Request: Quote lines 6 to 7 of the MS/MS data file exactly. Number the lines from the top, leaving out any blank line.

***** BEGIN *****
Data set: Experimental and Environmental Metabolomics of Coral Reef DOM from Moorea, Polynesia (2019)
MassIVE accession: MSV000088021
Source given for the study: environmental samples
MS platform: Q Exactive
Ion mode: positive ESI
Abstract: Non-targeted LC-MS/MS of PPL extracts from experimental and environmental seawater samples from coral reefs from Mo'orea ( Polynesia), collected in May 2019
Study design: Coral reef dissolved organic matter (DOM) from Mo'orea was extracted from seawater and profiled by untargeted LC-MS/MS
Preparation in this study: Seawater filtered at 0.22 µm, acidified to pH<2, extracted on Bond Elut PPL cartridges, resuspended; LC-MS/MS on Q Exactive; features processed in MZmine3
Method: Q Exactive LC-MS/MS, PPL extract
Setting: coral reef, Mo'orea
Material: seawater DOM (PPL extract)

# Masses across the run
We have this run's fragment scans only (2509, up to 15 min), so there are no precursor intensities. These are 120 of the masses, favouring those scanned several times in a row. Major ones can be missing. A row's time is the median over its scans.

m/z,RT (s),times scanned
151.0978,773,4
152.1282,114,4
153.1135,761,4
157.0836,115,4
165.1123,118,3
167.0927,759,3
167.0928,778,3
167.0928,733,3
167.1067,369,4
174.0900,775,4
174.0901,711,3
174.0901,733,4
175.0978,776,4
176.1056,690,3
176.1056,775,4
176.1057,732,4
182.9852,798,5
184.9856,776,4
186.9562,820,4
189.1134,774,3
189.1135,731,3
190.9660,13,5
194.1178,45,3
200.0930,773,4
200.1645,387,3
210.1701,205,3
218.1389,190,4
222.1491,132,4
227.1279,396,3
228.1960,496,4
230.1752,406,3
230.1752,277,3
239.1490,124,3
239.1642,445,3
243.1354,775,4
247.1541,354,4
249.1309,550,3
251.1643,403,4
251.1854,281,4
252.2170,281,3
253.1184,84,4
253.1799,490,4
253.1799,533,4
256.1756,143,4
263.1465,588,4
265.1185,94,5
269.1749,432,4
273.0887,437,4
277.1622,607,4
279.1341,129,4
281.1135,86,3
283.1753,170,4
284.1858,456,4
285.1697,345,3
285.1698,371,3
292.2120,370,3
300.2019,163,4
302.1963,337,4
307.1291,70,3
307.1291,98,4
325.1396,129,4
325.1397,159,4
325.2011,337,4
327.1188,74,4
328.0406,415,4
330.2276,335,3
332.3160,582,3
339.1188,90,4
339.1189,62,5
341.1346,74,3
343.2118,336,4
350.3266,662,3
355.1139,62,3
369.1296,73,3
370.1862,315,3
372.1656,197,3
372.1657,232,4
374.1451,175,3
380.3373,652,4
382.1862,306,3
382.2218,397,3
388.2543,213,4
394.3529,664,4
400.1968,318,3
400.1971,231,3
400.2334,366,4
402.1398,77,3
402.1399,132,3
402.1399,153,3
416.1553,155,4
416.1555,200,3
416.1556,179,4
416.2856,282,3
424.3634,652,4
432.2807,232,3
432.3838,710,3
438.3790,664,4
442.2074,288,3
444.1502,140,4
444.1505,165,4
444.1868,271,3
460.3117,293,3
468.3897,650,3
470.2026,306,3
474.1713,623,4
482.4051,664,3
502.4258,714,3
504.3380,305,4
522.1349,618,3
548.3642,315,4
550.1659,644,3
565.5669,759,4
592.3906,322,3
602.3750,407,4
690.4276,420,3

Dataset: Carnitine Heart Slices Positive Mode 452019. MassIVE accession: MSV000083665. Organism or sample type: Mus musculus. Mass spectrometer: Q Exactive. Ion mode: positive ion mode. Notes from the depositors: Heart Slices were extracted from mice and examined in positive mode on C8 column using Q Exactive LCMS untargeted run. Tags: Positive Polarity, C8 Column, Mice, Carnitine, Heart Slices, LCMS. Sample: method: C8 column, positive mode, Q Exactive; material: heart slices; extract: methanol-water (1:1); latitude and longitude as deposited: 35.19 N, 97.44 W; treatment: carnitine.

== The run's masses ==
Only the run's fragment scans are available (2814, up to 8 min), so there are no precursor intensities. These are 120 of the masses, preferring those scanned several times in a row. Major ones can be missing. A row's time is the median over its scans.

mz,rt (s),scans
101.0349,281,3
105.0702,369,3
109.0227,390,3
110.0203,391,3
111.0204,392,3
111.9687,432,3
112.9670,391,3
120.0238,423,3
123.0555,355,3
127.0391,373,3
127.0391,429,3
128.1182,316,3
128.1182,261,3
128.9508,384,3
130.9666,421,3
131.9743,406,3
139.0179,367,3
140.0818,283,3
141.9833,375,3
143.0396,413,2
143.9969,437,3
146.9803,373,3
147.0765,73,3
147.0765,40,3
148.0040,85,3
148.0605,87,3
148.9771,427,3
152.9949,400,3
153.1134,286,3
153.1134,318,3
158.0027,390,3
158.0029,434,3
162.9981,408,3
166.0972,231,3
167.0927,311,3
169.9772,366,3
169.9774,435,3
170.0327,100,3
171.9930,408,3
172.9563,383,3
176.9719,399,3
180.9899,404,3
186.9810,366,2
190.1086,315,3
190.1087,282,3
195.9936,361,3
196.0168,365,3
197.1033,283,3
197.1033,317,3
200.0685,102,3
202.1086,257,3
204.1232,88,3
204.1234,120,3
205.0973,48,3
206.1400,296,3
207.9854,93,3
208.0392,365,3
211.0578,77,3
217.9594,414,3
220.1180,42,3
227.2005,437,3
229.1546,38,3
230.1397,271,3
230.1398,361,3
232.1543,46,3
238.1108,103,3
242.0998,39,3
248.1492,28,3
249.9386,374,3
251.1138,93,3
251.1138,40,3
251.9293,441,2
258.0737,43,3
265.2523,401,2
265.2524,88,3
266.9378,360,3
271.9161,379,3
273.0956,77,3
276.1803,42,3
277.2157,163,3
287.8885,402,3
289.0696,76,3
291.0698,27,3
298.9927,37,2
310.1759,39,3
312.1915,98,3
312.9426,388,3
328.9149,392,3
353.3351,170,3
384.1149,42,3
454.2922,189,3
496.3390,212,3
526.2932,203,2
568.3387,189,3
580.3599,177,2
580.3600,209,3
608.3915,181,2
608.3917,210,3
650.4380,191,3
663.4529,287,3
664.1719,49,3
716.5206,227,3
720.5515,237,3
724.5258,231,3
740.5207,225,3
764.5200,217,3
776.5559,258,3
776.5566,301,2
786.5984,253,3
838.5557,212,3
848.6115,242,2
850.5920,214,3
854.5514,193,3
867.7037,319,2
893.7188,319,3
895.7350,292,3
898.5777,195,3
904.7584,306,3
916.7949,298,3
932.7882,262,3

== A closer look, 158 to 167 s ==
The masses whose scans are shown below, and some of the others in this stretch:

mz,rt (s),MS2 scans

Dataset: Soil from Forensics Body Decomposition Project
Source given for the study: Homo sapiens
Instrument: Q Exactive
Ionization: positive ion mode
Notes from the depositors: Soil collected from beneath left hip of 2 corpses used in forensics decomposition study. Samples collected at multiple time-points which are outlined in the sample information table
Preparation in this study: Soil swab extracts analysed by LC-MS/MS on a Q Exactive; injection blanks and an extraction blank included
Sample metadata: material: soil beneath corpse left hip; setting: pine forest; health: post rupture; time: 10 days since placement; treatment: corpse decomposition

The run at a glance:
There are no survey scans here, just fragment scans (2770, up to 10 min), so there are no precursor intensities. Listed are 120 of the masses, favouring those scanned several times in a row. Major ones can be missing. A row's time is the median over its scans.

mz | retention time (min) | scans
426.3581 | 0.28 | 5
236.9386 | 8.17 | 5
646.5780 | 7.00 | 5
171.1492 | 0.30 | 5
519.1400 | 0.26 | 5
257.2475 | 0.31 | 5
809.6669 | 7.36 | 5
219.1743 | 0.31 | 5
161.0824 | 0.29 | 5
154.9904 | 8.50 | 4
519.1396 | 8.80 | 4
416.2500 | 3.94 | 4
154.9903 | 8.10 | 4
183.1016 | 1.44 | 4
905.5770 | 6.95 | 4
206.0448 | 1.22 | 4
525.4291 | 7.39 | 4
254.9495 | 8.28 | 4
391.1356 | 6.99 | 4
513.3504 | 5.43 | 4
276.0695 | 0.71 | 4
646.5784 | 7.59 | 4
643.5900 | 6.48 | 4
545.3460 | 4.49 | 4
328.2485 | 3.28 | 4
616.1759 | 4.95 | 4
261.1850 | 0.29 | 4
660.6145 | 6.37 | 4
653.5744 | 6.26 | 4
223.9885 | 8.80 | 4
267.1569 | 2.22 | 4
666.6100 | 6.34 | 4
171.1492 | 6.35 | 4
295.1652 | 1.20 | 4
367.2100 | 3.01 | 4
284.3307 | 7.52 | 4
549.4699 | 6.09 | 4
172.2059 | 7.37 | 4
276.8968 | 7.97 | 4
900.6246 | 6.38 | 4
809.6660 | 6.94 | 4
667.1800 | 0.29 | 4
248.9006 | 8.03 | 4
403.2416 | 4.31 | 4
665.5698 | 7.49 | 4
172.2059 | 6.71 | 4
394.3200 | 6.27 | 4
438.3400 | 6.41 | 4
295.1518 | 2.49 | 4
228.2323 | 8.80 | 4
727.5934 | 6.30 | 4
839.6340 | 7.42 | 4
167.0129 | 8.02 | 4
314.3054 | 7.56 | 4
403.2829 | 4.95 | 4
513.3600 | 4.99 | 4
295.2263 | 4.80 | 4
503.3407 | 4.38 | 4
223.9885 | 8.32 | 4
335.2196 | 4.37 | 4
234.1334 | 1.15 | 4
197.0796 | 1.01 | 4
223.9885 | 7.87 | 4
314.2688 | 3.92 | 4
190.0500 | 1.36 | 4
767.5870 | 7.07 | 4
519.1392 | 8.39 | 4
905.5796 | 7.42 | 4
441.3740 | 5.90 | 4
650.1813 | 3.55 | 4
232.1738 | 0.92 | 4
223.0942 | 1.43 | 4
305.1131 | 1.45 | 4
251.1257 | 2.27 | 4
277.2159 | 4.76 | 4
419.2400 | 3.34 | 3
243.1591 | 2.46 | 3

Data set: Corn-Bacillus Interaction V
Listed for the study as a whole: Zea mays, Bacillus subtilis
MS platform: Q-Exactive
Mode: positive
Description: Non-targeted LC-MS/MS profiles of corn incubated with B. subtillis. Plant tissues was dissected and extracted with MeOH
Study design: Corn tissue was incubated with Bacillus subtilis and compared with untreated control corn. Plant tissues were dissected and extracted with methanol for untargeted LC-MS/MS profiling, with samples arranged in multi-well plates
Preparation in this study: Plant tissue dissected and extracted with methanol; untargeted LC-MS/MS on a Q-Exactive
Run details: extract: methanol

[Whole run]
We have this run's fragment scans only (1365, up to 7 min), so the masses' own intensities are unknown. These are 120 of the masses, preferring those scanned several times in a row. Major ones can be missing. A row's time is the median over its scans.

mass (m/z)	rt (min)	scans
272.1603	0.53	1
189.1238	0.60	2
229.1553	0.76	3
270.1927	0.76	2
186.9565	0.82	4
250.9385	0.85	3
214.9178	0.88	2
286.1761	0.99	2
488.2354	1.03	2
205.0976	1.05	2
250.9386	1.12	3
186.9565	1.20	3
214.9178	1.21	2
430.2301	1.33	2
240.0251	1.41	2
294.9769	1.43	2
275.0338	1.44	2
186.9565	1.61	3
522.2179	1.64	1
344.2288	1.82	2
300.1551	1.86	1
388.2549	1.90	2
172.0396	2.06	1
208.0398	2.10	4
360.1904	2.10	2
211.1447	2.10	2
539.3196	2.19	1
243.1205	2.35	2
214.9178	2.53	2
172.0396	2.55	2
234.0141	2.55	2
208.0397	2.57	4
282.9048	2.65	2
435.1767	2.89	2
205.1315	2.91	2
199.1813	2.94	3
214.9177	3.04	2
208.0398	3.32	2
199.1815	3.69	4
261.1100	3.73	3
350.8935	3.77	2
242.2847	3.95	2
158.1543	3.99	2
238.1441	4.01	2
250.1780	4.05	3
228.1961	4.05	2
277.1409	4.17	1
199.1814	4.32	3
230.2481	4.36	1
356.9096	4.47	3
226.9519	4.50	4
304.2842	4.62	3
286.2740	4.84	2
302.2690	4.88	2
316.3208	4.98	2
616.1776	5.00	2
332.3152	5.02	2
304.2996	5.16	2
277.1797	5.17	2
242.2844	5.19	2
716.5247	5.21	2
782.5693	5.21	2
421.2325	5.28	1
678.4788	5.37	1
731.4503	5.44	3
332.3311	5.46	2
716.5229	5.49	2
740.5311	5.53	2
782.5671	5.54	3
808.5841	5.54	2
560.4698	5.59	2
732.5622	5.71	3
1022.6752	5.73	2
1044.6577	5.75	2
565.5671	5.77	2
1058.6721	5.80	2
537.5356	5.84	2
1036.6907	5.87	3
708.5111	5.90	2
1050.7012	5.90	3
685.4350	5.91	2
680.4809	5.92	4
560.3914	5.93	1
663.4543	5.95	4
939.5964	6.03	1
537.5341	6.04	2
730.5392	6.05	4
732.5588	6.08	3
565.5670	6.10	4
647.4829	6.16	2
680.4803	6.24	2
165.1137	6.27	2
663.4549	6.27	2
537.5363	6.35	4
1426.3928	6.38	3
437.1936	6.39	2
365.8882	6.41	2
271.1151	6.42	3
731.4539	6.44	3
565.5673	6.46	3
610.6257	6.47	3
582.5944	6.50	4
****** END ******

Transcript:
Abstract: Non-targeted LC-MS/MS of PPL extracts from experimental and environmental seawater samples from coral reefs from Mo'orea ( Polynesia), collected in May 2019
Study design: Coral reef dissolved organic matter (DOM) from Mo'orea was extracted from seawater and profiled by untargeted LC-MS/MS